This is actually one of those Magic Eye 3D posters and if you stare at it long enough you see a poodle probably.


Rides 11/3: Pike and Sturgeon

Five things:

1. It's the first day with the first night when it's dark in the evening commute and it's also the first night I've ridden with my new SUPER BRIGHT super light (Urban 650) front light from Light & Motion, which did prove to be super bright. I saw very few lightless cyclists, which is good, but would have I even seen them anyway? Anyway, if you're a lightless cyclist and need lights, please email me at talesfromthesharrows@gmail.com and I will secure you lights. Will my doing this involve some kind of high-stakes bank robbery with subterfuge and Matt Damon? Maybe! Or, it might involve other means (such as robbing Matt Damn, then using his loot to buy lights at a bike shop. Hope Matt Damon carries cash. I mean, nothing against Damon. We find Clooney or Elliot Gould or Brad Pitt or approximately 7-9 other celebrities, then we're not picky. You need lights. We're gonna do what we need to do. Speaking of lights:

2. It's the WABA Bike Ambassadors!

I made them say "war on cars" instead of "cheese"
 I don't offer see the Bike Ambassadors up in the neck of the woods (literal woods) near where I work. This might be because Ward 3 does not have diplomatic relations with Bikeistan, but I guess there's some kind of detente, because there they were. [Do bike ambassadors need Senate confirmation?] When I came upon them, they were literally (literally!) standing next to a car crash. A driver tried to 'squeeze' past another in a lane that didn't have enough room for squeezing or so Bike Ambassador (His Excellency?) Jon told me, denying that he and Bike Ambassador (Her Excellency?) Sarah had absolutely nothing to do with it and it certainly wasn't part of their orders from the Bike Lobby to ride behind enemy lines and cause car mayhem in the everlasting and ever-escalating totally real War on Cars. They claimed to be there just to hand out bike stuff and to encourage drivers to turn on their lights. Sure........ We talked a little and Sarah rode the Ogre a little and then I went home via the normal ways I go home, including past thing 3, which is that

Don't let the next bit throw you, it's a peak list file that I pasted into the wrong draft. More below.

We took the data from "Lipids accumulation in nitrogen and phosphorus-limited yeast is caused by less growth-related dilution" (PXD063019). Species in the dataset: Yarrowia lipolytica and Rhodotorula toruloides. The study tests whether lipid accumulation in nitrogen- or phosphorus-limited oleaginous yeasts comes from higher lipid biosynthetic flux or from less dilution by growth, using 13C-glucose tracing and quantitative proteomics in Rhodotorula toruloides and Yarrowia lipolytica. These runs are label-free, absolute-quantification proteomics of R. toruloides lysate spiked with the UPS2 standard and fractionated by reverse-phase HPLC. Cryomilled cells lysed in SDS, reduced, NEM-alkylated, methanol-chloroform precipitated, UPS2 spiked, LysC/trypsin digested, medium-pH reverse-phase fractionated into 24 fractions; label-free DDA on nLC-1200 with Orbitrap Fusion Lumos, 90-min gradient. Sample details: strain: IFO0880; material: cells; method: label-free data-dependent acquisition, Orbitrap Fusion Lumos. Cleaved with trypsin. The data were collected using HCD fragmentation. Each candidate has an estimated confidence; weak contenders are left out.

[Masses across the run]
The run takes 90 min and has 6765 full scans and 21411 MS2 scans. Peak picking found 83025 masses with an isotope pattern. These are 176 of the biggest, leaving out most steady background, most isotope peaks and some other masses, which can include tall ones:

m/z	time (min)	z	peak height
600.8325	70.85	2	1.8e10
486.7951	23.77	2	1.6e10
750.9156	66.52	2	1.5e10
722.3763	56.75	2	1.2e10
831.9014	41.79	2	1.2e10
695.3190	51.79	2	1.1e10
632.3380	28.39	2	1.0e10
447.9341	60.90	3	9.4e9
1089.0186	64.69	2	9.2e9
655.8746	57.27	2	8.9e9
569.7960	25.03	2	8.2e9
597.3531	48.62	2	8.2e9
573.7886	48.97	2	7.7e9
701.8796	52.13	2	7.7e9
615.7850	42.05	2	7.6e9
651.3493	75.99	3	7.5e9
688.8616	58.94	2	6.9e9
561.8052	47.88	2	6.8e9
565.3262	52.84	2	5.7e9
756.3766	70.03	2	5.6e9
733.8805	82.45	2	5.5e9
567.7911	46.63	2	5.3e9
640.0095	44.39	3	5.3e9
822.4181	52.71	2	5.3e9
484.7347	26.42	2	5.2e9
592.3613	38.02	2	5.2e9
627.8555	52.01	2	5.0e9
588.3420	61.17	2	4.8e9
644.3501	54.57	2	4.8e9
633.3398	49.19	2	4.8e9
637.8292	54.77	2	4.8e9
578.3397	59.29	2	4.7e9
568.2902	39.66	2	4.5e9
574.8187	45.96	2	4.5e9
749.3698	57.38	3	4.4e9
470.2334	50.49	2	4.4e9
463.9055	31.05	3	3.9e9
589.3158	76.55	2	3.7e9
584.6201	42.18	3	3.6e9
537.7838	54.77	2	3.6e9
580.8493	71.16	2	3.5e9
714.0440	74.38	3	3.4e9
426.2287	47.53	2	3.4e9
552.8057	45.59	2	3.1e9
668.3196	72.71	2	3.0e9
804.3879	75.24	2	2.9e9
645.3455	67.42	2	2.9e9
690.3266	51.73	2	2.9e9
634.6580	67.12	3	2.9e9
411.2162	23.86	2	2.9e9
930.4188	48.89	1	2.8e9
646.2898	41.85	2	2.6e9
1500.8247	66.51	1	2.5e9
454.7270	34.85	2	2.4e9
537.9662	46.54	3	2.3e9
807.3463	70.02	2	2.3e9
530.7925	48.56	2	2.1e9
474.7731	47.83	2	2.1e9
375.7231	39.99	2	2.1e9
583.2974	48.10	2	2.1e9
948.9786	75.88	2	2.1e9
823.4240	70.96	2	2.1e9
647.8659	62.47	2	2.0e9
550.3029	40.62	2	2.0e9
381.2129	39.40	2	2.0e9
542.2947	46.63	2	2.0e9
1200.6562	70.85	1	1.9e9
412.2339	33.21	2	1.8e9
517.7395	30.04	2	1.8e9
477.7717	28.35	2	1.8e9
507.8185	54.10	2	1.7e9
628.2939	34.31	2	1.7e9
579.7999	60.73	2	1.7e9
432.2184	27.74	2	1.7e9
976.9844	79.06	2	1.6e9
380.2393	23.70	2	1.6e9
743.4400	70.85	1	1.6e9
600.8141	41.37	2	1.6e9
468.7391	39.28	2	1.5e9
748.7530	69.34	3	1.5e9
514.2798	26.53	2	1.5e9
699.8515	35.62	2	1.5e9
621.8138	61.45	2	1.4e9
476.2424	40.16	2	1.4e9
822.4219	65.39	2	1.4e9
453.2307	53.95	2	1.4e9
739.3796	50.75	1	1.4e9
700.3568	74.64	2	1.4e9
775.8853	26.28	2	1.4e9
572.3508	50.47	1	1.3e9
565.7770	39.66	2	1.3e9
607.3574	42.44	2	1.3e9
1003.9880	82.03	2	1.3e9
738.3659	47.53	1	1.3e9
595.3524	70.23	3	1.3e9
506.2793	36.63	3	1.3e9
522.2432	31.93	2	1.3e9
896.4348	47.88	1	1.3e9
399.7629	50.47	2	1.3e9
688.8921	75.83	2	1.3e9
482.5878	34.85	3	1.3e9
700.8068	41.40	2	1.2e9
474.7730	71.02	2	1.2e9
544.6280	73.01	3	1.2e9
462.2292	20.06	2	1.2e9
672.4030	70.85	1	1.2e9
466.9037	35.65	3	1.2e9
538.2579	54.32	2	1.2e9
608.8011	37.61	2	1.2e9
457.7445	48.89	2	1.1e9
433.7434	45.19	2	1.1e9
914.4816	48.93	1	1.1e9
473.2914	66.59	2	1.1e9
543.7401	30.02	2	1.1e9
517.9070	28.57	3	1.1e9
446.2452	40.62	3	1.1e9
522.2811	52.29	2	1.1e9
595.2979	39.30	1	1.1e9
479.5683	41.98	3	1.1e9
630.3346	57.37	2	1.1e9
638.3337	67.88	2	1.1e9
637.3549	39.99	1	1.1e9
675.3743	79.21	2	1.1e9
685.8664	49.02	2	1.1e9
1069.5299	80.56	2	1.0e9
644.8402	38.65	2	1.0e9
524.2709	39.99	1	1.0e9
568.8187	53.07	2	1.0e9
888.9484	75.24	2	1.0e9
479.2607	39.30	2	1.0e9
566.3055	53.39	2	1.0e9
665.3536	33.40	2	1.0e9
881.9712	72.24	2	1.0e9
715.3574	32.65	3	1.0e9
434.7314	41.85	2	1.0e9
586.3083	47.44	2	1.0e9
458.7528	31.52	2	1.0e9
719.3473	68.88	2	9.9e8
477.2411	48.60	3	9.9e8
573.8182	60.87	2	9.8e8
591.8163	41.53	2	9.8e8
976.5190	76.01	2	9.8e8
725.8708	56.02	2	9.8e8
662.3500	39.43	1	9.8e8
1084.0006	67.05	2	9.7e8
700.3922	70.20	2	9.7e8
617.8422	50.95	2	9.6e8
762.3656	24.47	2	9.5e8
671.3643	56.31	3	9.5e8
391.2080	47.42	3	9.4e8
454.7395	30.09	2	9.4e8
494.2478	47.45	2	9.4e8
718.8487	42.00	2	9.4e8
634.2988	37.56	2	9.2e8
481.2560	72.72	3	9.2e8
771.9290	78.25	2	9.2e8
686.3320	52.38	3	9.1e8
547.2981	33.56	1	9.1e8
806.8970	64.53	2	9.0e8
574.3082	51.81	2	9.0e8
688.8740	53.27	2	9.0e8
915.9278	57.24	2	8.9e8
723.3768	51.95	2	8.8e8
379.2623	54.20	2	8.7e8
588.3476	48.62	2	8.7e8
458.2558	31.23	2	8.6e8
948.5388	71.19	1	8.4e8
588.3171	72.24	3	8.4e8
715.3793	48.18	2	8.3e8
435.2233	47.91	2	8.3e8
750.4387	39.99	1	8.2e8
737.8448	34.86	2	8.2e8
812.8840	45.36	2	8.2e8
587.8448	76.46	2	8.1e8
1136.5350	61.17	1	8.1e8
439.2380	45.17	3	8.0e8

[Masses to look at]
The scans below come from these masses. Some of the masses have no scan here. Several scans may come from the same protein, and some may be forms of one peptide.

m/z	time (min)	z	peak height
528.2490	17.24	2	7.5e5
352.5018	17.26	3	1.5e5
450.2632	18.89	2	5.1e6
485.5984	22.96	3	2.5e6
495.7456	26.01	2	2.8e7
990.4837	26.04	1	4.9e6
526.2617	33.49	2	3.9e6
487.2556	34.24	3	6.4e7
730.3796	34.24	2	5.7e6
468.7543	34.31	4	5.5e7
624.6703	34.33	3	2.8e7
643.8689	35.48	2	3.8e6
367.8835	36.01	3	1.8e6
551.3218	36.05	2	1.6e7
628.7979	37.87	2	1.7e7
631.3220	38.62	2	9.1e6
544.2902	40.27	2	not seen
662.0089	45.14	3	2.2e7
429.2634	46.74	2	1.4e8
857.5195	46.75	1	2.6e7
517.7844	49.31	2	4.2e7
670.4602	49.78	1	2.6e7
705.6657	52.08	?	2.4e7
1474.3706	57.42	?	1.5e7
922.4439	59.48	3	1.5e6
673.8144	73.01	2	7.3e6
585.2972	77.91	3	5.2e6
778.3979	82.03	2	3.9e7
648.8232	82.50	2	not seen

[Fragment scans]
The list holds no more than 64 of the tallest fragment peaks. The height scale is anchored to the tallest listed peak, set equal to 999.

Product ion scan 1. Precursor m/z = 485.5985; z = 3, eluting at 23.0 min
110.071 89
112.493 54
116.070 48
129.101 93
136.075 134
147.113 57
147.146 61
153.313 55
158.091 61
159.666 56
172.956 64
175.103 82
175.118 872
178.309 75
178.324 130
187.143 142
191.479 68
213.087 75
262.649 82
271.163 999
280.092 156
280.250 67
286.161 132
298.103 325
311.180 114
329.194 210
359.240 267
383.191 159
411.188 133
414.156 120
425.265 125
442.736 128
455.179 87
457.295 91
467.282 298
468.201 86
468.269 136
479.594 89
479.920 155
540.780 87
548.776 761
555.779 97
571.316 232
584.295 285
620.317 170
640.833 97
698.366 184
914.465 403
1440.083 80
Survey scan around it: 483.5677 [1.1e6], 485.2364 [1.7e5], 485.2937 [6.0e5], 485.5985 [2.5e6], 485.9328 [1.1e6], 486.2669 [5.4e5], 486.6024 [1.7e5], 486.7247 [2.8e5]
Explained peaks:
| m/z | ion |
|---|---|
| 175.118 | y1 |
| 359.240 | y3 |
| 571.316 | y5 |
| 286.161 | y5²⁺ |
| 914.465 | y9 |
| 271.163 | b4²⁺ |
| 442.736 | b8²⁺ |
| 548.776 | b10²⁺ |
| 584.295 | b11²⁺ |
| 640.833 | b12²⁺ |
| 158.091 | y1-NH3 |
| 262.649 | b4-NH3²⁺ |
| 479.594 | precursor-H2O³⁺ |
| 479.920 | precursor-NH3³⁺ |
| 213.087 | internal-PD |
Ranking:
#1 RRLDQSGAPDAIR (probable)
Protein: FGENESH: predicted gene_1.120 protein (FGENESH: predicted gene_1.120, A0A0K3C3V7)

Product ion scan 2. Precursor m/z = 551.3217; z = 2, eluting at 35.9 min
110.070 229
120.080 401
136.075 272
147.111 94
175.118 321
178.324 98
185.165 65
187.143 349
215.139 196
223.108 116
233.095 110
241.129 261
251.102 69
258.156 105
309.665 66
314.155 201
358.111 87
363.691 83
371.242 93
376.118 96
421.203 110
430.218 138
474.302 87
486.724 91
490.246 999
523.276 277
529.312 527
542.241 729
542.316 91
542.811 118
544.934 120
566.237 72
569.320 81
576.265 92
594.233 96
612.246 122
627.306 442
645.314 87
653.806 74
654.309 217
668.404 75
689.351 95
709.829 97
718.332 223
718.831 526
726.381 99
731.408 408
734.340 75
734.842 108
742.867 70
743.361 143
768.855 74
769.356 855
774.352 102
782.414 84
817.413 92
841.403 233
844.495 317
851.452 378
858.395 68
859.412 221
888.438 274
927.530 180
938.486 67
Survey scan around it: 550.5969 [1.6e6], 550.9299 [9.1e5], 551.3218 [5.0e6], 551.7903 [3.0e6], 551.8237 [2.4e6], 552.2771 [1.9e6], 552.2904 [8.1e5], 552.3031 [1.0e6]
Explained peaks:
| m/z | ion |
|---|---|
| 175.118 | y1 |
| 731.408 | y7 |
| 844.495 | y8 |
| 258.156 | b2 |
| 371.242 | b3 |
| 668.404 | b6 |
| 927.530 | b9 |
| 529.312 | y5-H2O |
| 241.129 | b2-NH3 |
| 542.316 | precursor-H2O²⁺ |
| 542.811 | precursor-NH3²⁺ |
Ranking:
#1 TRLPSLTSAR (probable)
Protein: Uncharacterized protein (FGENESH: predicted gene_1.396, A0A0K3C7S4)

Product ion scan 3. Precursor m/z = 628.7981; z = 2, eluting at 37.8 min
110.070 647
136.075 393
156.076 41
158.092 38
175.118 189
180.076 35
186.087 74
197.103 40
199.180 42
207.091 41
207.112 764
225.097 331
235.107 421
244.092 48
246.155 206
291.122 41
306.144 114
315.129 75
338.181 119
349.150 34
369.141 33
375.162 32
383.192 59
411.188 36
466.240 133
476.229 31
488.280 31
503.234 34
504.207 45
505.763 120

3. The Capitol Dome is nearly fully covered in scaffolding.

They say the scaffolding is up because they're fixing it, but if anyone sees Damon, Clooney, Pitt and approximately 8-11 (how many of those movies did they make?) movie stars around, it's probably related to an elaborate scheme to steal the Freedom Statue. That's why we need to strike first! To save freedom! And also to buy you some lights if you need lights! With their ill-gotten celebrity cash!

4. There is no segue, but I wore skeleton gloves this morning. I'd've worn them before Halloween but it wasn't cold enough when they were thematically appropriate.

It was barely cold enough this morning, but it'll get colder. I like wearing skeleton gloves a lot because they keep my hands warm, but also because they're hilarious and they remind me to not take myself too seriously. (You could probably also make some danse macabre inferences, but you don't have to and maybe shouldn't). It's important not to take yourself seriously because sometimes dumb things happen, such as